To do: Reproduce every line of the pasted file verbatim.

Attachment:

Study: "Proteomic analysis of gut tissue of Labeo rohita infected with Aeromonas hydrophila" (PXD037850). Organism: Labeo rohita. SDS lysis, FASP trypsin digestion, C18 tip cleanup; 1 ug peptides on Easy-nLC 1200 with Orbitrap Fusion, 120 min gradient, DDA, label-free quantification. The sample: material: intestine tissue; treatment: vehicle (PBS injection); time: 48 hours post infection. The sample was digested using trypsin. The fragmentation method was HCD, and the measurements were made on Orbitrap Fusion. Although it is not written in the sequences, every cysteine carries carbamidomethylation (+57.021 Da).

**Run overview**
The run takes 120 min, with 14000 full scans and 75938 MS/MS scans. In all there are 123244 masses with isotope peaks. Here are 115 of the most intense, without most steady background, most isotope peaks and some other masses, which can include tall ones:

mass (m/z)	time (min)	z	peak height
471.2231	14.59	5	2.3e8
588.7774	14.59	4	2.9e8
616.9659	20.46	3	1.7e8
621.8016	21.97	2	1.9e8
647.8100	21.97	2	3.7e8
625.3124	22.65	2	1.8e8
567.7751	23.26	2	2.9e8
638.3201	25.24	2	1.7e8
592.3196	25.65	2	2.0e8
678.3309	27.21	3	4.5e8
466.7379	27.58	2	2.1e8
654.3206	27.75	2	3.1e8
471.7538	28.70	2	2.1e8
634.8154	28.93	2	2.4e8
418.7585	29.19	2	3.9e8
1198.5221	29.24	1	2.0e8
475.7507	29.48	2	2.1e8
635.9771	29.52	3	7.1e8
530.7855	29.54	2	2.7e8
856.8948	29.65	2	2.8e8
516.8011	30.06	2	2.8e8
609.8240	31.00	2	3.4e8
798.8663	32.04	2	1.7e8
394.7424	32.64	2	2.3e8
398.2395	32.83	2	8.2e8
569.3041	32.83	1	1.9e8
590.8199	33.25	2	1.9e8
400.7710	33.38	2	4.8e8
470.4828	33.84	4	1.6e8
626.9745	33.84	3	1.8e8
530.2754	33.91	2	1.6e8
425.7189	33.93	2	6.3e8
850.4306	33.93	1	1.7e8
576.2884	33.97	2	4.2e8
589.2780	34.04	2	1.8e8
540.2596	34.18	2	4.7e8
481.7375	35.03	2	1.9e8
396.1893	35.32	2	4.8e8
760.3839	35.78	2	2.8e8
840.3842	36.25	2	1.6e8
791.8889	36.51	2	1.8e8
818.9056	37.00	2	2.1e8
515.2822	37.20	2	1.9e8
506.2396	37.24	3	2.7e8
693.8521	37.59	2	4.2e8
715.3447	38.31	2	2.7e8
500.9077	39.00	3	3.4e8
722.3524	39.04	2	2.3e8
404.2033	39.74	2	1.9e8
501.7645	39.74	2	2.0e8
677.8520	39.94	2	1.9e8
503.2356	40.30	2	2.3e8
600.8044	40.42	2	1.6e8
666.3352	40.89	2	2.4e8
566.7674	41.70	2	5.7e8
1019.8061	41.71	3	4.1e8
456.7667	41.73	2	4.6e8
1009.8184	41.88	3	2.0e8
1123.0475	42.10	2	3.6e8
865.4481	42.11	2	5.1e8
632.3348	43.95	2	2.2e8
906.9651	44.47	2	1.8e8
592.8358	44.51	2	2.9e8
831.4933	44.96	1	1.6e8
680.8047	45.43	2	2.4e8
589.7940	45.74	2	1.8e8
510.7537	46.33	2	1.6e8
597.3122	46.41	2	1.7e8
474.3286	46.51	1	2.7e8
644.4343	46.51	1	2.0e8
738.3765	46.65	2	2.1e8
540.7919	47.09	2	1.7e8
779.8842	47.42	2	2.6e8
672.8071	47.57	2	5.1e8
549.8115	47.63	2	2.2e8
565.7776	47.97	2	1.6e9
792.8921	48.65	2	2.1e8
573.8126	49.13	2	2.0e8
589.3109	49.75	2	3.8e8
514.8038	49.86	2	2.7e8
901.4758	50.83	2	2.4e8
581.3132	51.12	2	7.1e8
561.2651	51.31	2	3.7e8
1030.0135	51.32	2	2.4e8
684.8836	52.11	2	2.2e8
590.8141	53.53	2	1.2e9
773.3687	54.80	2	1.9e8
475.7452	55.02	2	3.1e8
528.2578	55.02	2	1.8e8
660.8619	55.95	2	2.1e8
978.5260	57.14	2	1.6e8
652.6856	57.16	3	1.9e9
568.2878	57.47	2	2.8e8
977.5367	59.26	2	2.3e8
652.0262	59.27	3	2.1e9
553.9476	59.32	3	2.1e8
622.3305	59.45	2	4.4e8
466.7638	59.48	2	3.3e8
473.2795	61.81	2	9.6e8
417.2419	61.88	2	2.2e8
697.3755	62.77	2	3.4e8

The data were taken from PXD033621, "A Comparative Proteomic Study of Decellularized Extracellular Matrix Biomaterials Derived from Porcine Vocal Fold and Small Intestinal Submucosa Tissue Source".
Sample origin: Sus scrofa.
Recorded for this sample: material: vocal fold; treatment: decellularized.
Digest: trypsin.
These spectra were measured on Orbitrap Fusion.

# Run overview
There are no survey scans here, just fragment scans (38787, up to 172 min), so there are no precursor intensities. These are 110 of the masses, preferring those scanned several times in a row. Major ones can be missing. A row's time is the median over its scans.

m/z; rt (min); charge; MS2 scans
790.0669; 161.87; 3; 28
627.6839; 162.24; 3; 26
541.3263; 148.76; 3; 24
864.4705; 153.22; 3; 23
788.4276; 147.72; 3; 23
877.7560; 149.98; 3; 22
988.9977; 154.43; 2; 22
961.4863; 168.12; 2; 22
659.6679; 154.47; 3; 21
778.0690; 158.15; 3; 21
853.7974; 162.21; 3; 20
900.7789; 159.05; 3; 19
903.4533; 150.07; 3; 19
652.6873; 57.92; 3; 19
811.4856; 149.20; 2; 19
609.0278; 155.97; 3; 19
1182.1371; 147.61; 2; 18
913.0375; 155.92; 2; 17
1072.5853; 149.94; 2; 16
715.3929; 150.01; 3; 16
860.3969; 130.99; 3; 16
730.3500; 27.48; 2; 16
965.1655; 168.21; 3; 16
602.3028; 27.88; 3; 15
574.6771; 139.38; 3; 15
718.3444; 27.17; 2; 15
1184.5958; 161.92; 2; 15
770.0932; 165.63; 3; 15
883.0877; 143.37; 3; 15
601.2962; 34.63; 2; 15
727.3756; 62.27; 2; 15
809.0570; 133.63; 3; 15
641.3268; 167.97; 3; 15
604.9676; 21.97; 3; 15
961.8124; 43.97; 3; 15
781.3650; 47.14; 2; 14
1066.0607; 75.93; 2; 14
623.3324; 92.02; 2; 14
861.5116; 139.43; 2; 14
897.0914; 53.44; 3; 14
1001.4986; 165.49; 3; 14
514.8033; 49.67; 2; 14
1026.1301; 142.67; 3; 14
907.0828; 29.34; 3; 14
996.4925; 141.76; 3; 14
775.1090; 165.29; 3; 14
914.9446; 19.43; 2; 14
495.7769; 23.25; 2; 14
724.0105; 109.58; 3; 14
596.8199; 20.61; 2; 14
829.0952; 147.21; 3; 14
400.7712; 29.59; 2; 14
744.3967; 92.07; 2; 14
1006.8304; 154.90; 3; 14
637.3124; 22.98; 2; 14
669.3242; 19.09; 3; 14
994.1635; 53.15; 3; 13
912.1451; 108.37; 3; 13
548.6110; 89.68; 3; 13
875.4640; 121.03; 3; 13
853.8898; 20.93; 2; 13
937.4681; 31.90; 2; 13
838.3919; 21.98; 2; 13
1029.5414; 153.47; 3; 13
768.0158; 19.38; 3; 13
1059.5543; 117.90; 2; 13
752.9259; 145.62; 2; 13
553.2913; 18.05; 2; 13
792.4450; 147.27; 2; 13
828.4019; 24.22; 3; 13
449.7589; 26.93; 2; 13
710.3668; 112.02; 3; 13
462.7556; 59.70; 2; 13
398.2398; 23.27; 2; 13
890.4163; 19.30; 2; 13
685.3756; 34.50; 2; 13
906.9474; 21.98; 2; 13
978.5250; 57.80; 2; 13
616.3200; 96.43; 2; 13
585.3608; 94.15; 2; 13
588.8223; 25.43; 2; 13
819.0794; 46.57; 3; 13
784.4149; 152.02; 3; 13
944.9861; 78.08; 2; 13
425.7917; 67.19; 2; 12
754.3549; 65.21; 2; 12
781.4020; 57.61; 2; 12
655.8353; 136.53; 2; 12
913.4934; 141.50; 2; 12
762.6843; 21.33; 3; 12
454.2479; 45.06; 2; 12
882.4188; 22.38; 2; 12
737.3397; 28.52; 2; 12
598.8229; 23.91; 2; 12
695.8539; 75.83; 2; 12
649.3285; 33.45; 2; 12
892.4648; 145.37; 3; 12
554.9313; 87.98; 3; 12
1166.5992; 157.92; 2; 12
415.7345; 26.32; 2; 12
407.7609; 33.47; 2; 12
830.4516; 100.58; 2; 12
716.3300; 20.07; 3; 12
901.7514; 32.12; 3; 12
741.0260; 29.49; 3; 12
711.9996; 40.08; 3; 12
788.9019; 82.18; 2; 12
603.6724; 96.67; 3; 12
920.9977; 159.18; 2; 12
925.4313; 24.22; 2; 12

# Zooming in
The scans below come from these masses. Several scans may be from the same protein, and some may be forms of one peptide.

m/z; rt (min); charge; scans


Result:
Study: "Proteomic analysis of gut tissue of Labeo rohita infected with Aeromonas hydrophila" (PXD037850). Organism: Labeo rohita. SDS lysis, FASP trypsin digestion, C18 tip cleanup; 1 ug peptides on Easy-nLC 1200 with Orbitrap Fusion, 120 min gradient, DDA, label-free quantification. The sample: material: intestine tissue; treatment: vehicle (PBS injection); time: 48 hours post infection. The sample was digested using trypsin. The fragmentation method was HCD, and the measurements were made on Orbitrap Fusion. Although it is not written in the sequences, every cysteine carries carbamidomethylation (+57.021 Da).

**Run overview**
The run takes 120 min, with 14000 full scans and 75938 MS/MS scans. In all there are 123244 masses with isotope peaks. Here are 115 of the most intense, without most steady background, most isotope peaks and some other masses, which can include tall ones:

mass (m/z)	time (min)	z	peak height
471.2231	14.59	5	2.3e8
588.7774	14.59	4	2.9e8
616.9659	20.46	3	1.7e8
621.8016	21.97	2	1.9e8
647.8100	21.97	2	3.7e8
625.3124	22.65	2	1.8e8
567.7751	23.26	2	2.9e8
638.3201	25.24	2	1.7e8
592.3196	25.65	2	2.0e8
678.3309	27.21	3	4.5e8
466.7379	27.58	2	2.1e8
654.3206	27.75	2	3.1e8
471.7538	28.70	2	2.1e8
634.8154	28.93	2	2.4e8
418.7585	29.19	2	3.9e8
1198.5221	29.24	1	2.0e8
475.7507	29.48	2	2.1e8
635.9771	29.52	3	7.1e8
530.7855	29.54	2	2.7e8
856.8948	29.65	2	2.8e8
516.8011	30.06	2	2.8e8
609.8240	31.00	2	3.4e8
798.8663	32.04	2	1.7e8
394.7424	32.64	2	2.3e8
398.2395	32.83	2	8.2e8
569.3041	32.83	1	1.9e8
590.8199	33.25	2	1.9e8
400.7710	33.38	2	4.8e8
470.4828	33.84	4	1.6e8
626.9745	33.84	3	1.8e8
530.2754	33.91	2	1.6e8
425.7189	33.93	2	6.3e8
850.4306	33.93	1	1.7e8
576.2884	33.97	2	4.2e8
589.2780	34.04	2	1.8e8
540.2596	34.18	2	4.7e8
481.7375	35.03	2	1.9e8
396.1893	35.32	2	4.8e8
760.3839	35.78	2	2.8e8
840.3842	36.25	2	1.6e8
791.8889	36.51	2	1.8e8
818.9056	37.00	2	2.1e8
515.2822	37.20	2	1.9e8
506.2396	37.24	3	2.7e8
693.8521	37.59	2	4.2e8
715.3447	38.31	2	2.7e8
500.9077	39.00	3	3.4e8
722.3524	39.04	2	2.3e8
404.2033	39.74	2	1.9e8
501.7645	39.74	2	2.0e8
677.8520	39.94	2	1.9e8
503.2356	40.30	2	2.3e8
600.8044	40.42	2	1.6e8
666.3352	40.89	2	2.4e8
566.7674	41.70	2	5.7e8
1019.8061	41.71	3	4.1e8
456.7667	41.73	2	4.6e8
1009.8184	41.88	3	2.0e8
1123.0475	42.10	2	3.6e8
865.4481	42.11	2	5.1e8
632.3348	43.95	2	2.2e8
906.9651	44.47	2	1.8e8
592.8358	44.51	2	2.9e8
831.4933	44.96	1	1.6e8
680.8047	45.43	2	2.4e8
589.7940	45.74	2	1.8e8
510.7537	46.33	2	1.6e8
597.3122	46.41	2	1.7e8
474.3286	46.51	1	2.7e8
644.4343	46.51	1	2.0e8
738.3765	46.65	2	2.1e8
540.7919	47.09	2	1.7e8
779.8842	47.42	2	2.6e8
672.8071	47.57	2	5.1e8
549.8115	47.63	2	2.2e8
565.7776	47.97	2	1.6e9
792.8921	48.65	2	2.1e8
573.8126	49.13	2	2.0e8
589.3109	49.75	2	3.8e8
514.8038	49.86	2	2.7e8
901.4758	50.83	2	2.4e8
581.3132	51.12	2	7.1e8
561.2651	51.31	2	3.7e8
1030.0135	51.32	2	2.4e8
684.8836	52.11	2	2.2e8
590.8141	53.53	2	1.2e9
773.3687	54.80	2	1.9e8
475.7452	55.02	2	3.1e8
528.2578	55.02	2	1.8e8
660.8619	55.95	2	2.1e8
978.5260	57.14	2	1.6e8
652.6856	57.16	3	1.9e9
568.2878	57.47	2	2.8e8
977.5367	59.26	2	2.3e8
652.0262	59.27	3	2.1e9
553.9476	59.32	3	2.1e8
622.3305	59.45	2	4.4e8
466.7638	59.48	2	3.3e8
473.2795	61.81	2	9.6e8
417.2419	61.88	2	2.2e8
697.3755	62.77	2	3.4e8

The data were taken from PXD033621, "A Comparative Proteomic Study of Decellularized Extracellular Matrix Biomaterials Derived from Porcine Vocal Fold and Small Intestinal Submucosa Tissue Source".
Sample origin: Sus scrofa.
Recorded for this sample: material: vocal fold; treatment: decellularized.
Digest: trypsin.
These spectra were measured on Orbitrap Fusion.

# Run overview
There are no survey scans here, just fragment scans (38787, up to 172 min), so there are no precursor intensities. These are 110 of the masses, preferring those scanned several times in a row. Major ones can be missing. A row's time is the median over its scans.

m/z; rt (min); charge; MS2 scans
790.0669; 161.87; 3; 28
627.6839; 162.24; 3; 26
541.3263; 148.76; 3; 24
864.4705; 153.22; 3; 23
788.4276; 147.72; 3; 23
877.7560; 149.98; 3; 22
988.9977; 154.43; 2; 22
961.4863; 168.12; 2; 22
659.6679; 154.47; 3; 21
778.0690; 158.15; 3; 21
853.7974; 162.21; 3; 20
900.7789; 159.05; 3; 19
903.4533; 150.07; 3; 19
652.6873; 57.92; 3; 19
811.4856; 149.20; 2; 19
609.0278; 155.97; 3; 19
1182.1371; 147.61; 2; 18
913.0375; 155.92; 2; 17
1072.5853; 149.94; 2; 16
715.3929; 150.01; 3; 16
860.3969; 130.99; 3; 16
730.3500; 27.48; 2; 16
965.1655; 168.21; 3; 16
602.3028; 27.88; 3; 15
574.6771; 139.38; 3; 15
718.3444; 27.17; 2; 15
1184.5958; 161.92; 2; 15
770.0932; 165.63; 3; 15
883.0877; 143.37; 3; 15
601.2962; 34.63; 2; 15
727.3756; 62.27; 2; 15
809.0570; 133.63; 3; 15
641.3268; 167.97; 3; 15
604.9676; 21.97; 3; 15
961.8124; 43.97; 3; 15
781.3650; 47.14; 2; 14
1066.0607; 75.93; 2; 14
623.3324; 92.02; 2; 14
861.5116; 139.43; 2; 14
897.0914; 53.44; 3; 14
1001.4986; 165.49; 3; 14
514.8033; 49.67; 2; 14
1026.1301; 142.67; 3; 14
907.0828; 29.34; 3; 14
996.4925; 141.76; 3; 14
775.1090; 165.29; 3; 14
914.9446; 19.43; 2; 14
495.7769; 23.25; 2; 14
724.0105; 109.58; 3; 14
596.8199; 20.61; 2; 14
829.0952; 147.21; 3; 14
400.7712; 29.59; 2; 14
744.3967; 92.07; 2; 14
1006.8304; 154.90; 3; 14
637.3124; 22.98; 2; 14
669.3242; 19.09; 3; 14
994.1635; 53.15; 3; 13
912.1451; 108.37; 3; 13
548.6110; 89.68; 3; 13
875.4640; 121.03; 3; 13
853.8898; 20.93; 2; 13
937.4681; 31.90; 2; 13
838.3919; 21.98; 2; 13
1029.5414; 153.47; 3; 13
768.0158; 19.38; 3; 13
1059.5543; 117.90; 2; 13
752.9259; 145.62; 2; 13
553.2913; 18.05; 2; 13
792.4450; 147.27; 2; 13
828.4019; 24.22; 3; 13
449.7589; 26.93; 2; 13
710.3668; 112.02; 3; 13
462.7556; 59.70; 2; 13
398.2398; 23.27; 2; 13
890.4163; 19.30; 2; 13
685.3756; 34.50; 2; 13
906.9474; 21.98; 2; 13
978.5250; 57.80; 2; 13
616.3200; 96.43; 2; 13
585.3608; 94.15; 2; 13
588.8223; 25.43; 2; 13
819.0794; 46.57; 3; 13
784.4149; 152.02; 3; 13
944.9861; 78.08; 2; 13
425.7917; 67.19; 2; 12
754.3549; 65.21; 2; 12
781.4020; 57.61; 2; 12
655.8353; 136.53; 2; 12
913.4934; 141.50; 2; 12
762.6843; 21.33; 3; 12
454.2479; 45.06; 2; 12
882.4188; 22.38; 2; 12
737.3397; 28.52; 2; 12
598.8229; 23.91; 2; 12
695.8539; 75.83; 2; 12
649.3285; 33.45; 2; 12
892.4648; 145.37; 3; 12
554.9313; 87.98; 3; 12
1166.5992; 157.92; 2; 12
415.7345; 26.32; 2; 12
407.7609; 33.47; 2; 12
830.4516; 100.58; 2; 12
716.3300; 20.07; 3; 12
901.7514; 32.12; 3; 12
741.0260; 29.49; 3; 12
711.9996; 40.08; 3; 12
788.9019; 82.18; 2; 12
603.6724; 96.67; 3; 12
920.9977; 159.18; 2; 12
925.4313; 24.22; 2; 12

# Zooming in
The scans below come from these masses. Several scans may be from the same protein, and some may be forms of one peptide.

m/z; rt (min); charge; scans